Online or Traditional?

Online theological education offers you a number of exciting opportunities – small class size, a pace that lets you explore your topics of interest in depth, and the chance to study at your convenience. How do you know if an online or traditional classroom course is right for you? For you to be successful, you’ll want to consider these important questions before making a decision. View our online learning checklist. Take a virtual tour of Iliff spaces.

Am I flexible?

Flexibility is important in the online classroom. Instead of meeting face-to-face, you’ll be learning independently through online presentations from your professor, discussions with your peers, and exercises that will demonstrate or test your critical thinking skills. You can expect to learn as much from your peers as your instructor.

Am I an independent learner?

If you enjoy working on projects by yourself or in small groups, online education is an option for you. Independent learning requires strong organizational and time management skills – whether it is in the face-to-face classroom setting or online. In the online classroom, you will need to manage your time wisely, as online education does not mean that you will complete the course on your own timetable. You’ll be learning independently and will need to follow closely the instructions presented by your instructor. To be successful you will have deadlines that must be met.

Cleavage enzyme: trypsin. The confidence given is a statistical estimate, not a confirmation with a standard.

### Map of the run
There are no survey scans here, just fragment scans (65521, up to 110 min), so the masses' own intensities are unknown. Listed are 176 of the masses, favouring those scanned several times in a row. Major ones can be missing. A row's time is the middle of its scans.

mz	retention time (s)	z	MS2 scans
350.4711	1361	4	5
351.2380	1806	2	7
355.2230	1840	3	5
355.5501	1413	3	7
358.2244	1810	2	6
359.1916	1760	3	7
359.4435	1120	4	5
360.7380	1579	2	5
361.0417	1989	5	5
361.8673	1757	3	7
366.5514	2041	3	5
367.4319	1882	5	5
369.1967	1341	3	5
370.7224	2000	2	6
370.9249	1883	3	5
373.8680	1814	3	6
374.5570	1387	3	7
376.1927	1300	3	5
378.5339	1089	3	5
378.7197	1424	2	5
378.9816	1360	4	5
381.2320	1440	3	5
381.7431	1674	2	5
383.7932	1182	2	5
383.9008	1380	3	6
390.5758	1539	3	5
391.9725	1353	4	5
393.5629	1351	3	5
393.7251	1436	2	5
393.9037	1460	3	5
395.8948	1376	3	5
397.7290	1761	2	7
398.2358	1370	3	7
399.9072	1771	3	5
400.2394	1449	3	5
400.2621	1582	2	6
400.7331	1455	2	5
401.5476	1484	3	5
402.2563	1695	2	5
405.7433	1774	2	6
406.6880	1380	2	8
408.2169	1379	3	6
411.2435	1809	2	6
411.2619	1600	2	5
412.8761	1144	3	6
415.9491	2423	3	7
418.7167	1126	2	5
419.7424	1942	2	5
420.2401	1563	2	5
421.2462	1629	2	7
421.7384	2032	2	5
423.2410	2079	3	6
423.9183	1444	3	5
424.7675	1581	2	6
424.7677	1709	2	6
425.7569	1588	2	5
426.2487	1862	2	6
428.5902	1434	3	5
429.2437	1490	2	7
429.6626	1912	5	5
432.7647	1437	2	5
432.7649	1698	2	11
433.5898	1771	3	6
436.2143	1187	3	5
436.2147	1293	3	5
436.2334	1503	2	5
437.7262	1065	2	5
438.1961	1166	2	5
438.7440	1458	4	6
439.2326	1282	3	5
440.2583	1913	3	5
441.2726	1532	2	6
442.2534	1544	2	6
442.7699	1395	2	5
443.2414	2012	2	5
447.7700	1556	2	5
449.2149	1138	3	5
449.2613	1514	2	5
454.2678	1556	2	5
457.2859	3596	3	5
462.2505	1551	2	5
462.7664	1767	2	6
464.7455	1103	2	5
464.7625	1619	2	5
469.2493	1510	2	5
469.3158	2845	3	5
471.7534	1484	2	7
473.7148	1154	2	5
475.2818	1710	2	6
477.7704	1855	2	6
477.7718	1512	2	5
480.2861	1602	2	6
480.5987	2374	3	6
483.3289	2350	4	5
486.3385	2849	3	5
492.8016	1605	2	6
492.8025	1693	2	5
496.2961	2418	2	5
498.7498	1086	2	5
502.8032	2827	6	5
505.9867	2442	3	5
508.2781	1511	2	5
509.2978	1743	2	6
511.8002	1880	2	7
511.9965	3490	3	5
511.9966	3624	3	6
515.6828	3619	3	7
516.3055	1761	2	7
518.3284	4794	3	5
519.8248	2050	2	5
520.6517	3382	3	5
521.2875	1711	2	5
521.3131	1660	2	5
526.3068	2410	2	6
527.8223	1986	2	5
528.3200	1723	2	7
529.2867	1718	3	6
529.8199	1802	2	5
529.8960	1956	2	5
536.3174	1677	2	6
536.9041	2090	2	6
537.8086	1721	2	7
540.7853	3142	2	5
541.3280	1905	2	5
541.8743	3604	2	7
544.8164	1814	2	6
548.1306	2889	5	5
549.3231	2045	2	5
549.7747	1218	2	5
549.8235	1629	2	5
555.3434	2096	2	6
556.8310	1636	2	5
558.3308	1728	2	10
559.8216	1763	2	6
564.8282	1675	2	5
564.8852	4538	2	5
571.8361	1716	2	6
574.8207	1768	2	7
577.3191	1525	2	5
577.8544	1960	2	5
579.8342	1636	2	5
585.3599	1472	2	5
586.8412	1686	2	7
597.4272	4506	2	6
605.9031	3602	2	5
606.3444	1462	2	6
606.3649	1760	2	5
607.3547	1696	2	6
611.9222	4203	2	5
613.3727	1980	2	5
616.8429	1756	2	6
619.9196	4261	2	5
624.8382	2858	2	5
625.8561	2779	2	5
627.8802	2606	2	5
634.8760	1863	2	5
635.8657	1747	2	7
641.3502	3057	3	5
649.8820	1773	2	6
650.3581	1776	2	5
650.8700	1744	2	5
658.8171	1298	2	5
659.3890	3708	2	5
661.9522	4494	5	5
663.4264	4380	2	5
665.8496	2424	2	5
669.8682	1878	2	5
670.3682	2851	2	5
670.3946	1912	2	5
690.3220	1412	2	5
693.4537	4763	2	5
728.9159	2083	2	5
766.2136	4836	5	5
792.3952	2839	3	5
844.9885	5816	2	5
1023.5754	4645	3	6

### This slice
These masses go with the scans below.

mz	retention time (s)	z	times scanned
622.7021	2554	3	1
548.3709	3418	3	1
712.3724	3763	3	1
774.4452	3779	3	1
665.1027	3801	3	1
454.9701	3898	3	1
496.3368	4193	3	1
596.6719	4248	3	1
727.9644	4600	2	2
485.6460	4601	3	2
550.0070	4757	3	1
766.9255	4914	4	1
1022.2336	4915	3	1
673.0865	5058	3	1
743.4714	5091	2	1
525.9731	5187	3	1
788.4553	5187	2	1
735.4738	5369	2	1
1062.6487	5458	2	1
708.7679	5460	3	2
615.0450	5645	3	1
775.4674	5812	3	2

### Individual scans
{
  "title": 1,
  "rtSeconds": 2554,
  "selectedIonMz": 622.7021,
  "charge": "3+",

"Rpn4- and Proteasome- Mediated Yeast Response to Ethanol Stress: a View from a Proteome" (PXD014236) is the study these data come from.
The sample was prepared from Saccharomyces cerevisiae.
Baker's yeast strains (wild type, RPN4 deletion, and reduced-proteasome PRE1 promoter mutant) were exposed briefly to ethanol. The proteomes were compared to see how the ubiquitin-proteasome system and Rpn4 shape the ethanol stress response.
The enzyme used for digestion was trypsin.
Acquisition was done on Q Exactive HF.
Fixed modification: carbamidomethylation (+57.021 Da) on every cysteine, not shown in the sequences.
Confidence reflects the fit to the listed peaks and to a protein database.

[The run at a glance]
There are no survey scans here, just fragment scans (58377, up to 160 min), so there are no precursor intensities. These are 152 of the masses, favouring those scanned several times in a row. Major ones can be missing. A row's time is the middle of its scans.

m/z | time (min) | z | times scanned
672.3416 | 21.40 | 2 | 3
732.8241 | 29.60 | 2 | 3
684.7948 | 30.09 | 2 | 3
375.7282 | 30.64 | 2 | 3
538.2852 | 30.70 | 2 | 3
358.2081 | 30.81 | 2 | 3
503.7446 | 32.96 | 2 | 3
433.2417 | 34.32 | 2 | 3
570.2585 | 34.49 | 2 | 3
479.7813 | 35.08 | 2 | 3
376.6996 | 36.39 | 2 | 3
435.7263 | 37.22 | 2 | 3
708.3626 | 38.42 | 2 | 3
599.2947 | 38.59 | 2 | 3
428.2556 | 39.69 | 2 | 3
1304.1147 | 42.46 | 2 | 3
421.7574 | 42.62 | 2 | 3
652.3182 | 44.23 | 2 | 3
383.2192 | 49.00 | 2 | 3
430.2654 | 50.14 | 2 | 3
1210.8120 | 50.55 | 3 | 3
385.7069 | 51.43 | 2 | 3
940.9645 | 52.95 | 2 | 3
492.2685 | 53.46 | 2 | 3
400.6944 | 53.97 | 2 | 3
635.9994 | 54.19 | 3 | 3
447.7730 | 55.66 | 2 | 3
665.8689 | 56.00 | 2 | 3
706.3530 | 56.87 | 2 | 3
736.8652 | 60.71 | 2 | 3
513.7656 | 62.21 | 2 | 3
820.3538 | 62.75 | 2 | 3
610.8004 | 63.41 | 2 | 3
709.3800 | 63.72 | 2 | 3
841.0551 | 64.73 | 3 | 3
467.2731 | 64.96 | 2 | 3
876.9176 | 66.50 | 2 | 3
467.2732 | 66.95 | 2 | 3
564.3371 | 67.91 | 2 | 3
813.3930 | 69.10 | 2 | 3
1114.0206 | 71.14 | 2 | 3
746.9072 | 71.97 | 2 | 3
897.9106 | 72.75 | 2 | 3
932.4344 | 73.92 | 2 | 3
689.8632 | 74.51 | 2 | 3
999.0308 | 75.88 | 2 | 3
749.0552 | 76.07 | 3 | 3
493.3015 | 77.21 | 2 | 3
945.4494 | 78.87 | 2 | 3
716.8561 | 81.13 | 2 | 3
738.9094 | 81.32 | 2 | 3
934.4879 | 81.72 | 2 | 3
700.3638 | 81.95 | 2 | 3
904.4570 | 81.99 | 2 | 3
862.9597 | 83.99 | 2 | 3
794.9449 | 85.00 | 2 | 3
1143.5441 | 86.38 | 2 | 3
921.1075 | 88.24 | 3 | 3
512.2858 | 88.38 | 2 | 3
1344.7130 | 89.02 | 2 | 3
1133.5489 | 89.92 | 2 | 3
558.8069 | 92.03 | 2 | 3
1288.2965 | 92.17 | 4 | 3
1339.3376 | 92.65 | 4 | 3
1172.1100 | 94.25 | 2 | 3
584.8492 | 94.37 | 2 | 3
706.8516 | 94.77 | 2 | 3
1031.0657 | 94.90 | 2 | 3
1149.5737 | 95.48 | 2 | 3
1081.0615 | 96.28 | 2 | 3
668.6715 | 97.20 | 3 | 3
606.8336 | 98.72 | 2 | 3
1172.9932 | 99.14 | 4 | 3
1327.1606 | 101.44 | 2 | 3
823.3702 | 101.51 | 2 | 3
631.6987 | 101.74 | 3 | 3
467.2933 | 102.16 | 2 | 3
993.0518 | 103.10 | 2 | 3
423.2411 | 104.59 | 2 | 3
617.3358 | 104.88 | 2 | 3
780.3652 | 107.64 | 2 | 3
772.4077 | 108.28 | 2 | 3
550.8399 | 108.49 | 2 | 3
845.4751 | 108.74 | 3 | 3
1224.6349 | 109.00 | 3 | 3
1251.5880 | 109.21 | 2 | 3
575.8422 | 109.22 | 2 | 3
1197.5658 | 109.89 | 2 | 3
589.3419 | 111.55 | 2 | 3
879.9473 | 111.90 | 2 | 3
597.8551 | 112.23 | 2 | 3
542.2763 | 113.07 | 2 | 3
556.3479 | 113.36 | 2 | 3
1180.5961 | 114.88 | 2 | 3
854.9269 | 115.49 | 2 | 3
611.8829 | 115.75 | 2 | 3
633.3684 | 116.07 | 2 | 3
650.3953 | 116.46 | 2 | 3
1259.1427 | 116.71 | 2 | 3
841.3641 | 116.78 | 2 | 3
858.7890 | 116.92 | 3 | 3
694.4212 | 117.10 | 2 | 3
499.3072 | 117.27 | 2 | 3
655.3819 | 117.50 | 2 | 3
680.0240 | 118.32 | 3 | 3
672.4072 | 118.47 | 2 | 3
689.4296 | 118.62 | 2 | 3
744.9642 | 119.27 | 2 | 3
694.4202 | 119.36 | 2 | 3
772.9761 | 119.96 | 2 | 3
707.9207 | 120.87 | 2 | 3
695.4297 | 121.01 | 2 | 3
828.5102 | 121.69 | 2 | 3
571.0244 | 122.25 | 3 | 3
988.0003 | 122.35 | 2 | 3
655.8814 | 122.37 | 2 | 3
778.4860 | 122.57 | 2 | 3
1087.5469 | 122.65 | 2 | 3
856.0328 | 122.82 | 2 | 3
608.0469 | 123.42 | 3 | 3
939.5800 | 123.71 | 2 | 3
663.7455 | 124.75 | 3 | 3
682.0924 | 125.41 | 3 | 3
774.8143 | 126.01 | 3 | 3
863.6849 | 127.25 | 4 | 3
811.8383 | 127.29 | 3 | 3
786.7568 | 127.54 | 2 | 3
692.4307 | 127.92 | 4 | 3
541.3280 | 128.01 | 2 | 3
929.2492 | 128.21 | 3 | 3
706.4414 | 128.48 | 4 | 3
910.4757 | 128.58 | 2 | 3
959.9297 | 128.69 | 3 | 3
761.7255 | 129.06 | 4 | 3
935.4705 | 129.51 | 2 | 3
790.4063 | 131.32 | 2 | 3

Am I comfortable with technology?

Online learning requires computer literacy. You’ll need to be able to send e-mail and have group discussions online in order to succeed.  You’ll also need daily computer access to a high-speed Internet connection.

Do I thrive with personal attention and group feedback?

In some ways, online learning provides more feedback than the face-to-face classroom – not only will you receive feedback from your professor, but also from your peers. Participation in online discussions is often rich in feedback; therefore, you’ll need to participate and be willing to accept other perspectives that might not be voiced in face-to-face situations.